Study objective: To determine the rates of concomitant use of drugs known to interact with warfarin by increasing the prothrombin time expressed as the international normalized ratio (INR), decreasing the INR, or increasing bleeding risk without apparent changes in INR in a cohort of patients receiving long-term warfarin therapy.
Design: Retrospective, longitudinal cohort study.
Setting: Large pharmacy benefits manager database.
Patients: A total of 134,833 patients who were prescribed long-term warfarin from June 1, 1999-May 31, 2000.
Measurements and main results: Longitudinal pharmacy claims from the pharmacy benefits manager database were reviewed to identify coprescription of warfarin and drugs associated with significant interactions with warfarin. Of the 134,833 patients receiving long-term warfarin therapy, 109,998 (81.6%) were prescribed a concurrent prescription for at least one potentially interacting drug, including 87,346 (64.8%) who were prescribed one or more concomitant drugs associated with interactions known to increase the INR. Acetaminophen-containing products, prescribed for 22.7% of patients receiving concomitant prescriptions, and thyroid hormones, prescribed for 17.5%, were the most commonly prescribed concurrent drugs associated with an increased INR response. The most frequently prescribed interacting agents associated with a decreased INR response were trazodone (2.2%) and carbamazepine (1.1%). The most commonly prescribed agents independently associated with increased bleeding risk were cyclooxygenase-2 inhibitors.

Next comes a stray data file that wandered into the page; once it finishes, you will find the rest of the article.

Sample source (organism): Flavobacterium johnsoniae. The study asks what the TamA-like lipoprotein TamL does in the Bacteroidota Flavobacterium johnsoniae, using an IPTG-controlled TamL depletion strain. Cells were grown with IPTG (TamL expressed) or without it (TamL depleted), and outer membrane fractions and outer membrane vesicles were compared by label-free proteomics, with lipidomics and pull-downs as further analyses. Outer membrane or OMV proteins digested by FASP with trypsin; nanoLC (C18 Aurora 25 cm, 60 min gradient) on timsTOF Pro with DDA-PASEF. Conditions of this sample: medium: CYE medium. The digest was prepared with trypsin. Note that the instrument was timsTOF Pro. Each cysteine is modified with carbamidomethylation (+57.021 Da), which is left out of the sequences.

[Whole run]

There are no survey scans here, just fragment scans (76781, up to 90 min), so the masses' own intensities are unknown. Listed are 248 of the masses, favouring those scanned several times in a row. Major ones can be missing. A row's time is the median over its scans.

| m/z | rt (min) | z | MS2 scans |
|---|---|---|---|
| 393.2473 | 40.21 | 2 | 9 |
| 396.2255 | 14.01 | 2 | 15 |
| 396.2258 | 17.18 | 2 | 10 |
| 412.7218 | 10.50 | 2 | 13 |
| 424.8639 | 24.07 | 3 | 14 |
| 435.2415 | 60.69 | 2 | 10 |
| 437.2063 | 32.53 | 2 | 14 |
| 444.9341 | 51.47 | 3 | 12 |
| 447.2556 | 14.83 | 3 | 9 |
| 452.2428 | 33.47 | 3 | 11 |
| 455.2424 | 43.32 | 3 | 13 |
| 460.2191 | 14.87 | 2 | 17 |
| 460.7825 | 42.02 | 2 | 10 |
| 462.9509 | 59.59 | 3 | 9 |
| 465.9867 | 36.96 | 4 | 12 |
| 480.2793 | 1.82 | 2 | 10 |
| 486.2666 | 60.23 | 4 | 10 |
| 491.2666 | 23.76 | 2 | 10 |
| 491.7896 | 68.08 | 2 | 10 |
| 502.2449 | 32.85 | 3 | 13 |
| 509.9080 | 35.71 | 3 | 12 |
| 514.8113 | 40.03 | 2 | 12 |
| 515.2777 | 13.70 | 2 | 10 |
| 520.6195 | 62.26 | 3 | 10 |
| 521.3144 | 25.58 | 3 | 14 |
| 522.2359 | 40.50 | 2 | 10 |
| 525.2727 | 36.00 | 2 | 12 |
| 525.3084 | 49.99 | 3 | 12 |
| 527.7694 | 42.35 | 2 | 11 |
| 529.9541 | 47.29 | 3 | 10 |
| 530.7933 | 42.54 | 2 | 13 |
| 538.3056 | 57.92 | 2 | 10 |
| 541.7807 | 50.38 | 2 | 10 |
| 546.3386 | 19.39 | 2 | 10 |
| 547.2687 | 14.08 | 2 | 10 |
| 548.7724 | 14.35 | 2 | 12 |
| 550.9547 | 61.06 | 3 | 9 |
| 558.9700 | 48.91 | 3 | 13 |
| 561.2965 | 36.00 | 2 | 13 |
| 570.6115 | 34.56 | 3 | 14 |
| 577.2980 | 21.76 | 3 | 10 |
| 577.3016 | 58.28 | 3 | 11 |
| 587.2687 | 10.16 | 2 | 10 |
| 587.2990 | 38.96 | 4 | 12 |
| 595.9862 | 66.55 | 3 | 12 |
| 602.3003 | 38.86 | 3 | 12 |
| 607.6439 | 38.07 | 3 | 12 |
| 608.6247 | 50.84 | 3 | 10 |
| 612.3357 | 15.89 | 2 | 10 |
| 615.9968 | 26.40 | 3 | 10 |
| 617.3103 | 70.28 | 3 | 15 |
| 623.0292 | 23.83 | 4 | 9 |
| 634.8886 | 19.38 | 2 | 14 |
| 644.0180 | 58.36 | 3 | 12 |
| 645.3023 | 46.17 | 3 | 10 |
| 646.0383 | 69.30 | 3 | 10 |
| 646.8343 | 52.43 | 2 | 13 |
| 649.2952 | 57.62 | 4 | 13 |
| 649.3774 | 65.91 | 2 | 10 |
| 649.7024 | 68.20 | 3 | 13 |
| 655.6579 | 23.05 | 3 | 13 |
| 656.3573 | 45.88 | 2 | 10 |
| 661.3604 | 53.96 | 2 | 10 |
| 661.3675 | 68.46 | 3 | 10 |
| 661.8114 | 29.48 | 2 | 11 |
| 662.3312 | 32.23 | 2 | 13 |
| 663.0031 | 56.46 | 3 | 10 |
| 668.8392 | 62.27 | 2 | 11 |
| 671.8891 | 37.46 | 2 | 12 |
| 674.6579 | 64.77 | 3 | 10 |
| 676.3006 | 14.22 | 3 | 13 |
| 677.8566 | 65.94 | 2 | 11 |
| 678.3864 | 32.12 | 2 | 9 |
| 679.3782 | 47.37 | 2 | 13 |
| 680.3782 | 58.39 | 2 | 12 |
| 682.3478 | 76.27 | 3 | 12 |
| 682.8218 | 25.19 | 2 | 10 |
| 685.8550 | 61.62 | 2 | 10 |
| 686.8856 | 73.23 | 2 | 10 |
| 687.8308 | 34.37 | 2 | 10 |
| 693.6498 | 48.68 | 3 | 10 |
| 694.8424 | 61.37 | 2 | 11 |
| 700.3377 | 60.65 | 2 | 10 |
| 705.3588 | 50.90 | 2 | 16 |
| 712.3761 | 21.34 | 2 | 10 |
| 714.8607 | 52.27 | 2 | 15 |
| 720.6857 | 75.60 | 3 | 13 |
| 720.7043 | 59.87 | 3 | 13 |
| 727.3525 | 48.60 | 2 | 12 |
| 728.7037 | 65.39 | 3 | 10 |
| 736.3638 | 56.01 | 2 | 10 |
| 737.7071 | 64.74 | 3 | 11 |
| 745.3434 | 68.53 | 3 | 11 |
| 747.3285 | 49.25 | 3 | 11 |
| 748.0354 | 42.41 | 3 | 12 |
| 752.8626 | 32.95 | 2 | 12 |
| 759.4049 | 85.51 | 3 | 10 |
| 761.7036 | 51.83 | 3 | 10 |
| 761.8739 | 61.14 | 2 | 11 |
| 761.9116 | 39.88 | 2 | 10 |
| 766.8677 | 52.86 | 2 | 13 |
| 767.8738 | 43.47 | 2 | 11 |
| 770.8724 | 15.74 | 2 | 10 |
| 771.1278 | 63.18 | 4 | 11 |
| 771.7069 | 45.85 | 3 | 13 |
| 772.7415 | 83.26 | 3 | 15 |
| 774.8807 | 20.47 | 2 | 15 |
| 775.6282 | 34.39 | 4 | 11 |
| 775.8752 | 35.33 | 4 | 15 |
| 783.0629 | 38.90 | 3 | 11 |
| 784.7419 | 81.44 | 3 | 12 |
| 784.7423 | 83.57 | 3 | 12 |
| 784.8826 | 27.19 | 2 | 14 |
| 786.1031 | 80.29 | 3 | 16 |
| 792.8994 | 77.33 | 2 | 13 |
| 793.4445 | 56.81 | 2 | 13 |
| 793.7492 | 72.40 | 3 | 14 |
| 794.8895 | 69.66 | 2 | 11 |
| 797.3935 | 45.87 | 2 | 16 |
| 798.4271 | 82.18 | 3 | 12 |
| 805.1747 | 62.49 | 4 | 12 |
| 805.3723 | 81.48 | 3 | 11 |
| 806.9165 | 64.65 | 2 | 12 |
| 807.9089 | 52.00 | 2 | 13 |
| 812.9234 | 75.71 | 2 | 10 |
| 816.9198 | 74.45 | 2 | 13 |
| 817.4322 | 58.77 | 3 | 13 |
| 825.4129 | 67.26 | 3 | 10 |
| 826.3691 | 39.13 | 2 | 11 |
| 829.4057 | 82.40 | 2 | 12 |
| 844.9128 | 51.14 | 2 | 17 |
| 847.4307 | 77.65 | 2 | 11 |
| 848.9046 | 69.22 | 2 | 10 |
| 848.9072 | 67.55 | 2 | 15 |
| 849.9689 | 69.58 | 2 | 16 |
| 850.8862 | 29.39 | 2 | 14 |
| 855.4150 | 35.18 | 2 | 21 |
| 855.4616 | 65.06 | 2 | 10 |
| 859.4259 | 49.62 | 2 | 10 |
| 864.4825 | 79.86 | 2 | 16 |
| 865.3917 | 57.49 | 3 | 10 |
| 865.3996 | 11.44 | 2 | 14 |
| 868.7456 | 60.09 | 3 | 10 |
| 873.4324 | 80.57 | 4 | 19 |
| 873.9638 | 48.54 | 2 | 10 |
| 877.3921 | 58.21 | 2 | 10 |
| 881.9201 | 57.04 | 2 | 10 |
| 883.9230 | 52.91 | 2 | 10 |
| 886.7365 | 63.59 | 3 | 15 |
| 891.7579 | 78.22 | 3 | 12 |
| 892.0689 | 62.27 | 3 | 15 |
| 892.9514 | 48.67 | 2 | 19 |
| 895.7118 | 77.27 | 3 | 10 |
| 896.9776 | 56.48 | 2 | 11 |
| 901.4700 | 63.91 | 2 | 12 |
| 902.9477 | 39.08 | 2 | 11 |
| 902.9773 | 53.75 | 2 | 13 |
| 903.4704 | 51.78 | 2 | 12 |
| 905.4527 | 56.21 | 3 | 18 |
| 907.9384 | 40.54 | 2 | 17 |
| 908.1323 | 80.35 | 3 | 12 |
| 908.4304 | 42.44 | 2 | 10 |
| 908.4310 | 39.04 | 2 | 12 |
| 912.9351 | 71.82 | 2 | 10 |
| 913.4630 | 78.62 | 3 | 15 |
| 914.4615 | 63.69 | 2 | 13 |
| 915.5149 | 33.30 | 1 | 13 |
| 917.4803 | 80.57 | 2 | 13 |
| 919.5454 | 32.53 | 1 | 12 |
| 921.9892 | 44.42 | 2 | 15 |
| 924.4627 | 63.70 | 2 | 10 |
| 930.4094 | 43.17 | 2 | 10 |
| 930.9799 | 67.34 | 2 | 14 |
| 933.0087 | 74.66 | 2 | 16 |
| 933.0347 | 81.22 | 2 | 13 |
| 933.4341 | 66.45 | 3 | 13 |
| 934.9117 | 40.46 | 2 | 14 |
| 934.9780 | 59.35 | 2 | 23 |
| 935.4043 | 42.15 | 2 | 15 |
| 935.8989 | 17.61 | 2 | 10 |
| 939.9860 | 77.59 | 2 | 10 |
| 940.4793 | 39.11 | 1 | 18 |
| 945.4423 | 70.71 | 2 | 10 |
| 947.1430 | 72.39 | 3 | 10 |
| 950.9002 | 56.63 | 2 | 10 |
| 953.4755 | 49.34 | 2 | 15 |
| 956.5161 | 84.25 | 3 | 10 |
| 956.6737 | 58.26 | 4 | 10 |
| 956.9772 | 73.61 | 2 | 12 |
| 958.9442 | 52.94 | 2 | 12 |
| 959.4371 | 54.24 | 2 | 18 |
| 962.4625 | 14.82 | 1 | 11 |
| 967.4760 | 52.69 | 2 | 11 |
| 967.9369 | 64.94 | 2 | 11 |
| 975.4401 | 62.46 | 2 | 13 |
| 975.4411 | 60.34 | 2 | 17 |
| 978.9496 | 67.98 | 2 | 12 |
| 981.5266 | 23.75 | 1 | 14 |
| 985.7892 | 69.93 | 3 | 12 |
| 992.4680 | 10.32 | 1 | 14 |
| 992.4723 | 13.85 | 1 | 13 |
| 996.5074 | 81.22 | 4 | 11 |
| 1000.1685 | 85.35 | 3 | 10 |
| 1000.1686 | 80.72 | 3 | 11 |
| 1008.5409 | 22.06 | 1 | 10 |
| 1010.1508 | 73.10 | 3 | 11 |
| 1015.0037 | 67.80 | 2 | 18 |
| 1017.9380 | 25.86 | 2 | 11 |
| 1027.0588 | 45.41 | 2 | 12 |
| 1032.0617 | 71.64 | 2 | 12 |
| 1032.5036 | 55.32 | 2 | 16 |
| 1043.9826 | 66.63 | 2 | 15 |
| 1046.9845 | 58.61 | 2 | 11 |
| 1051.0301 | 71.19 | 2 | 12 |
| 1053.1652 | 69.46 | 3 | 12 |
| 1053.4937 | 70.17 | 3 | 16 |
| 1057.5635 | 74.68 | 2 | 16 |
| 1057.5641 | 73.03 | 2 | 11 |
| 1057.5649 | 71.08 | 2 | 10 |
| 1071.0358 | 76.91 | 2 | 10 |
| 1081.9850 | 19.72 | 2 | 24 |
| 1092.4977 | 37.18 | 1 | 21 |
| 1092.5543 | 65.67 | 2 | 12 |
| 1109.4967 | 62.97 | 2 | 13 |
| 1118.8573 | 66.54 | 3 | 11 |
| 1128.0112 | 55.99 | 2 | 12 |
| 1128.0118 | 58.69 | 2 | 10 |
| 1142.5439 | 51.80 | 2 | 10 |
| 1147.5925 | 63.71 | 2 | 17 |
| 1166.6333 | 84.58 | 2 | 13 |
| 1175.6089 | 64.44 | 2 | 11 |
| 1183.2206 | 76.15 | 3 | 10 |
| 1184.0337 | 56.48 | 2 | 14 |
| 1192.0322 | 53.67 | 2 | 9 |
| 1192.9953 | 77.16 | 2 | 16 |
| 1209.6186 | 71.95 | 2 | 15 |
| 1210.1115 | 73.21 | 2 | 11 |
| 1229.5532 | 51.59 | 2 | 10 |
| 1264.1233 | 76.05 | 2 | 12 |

Conclusion: Many patients receiving warfarin therapy are treated with concomitant drugs that may interact with the warfarin. The high percentage of patients taking drugs that may increase INR or bleeding risk is a reminder that bleeding events are a likely adverse outcome of combining drugs that interact with warfarin. Careful warfarin management is necessary to avoid adverse events associated with drug interactions.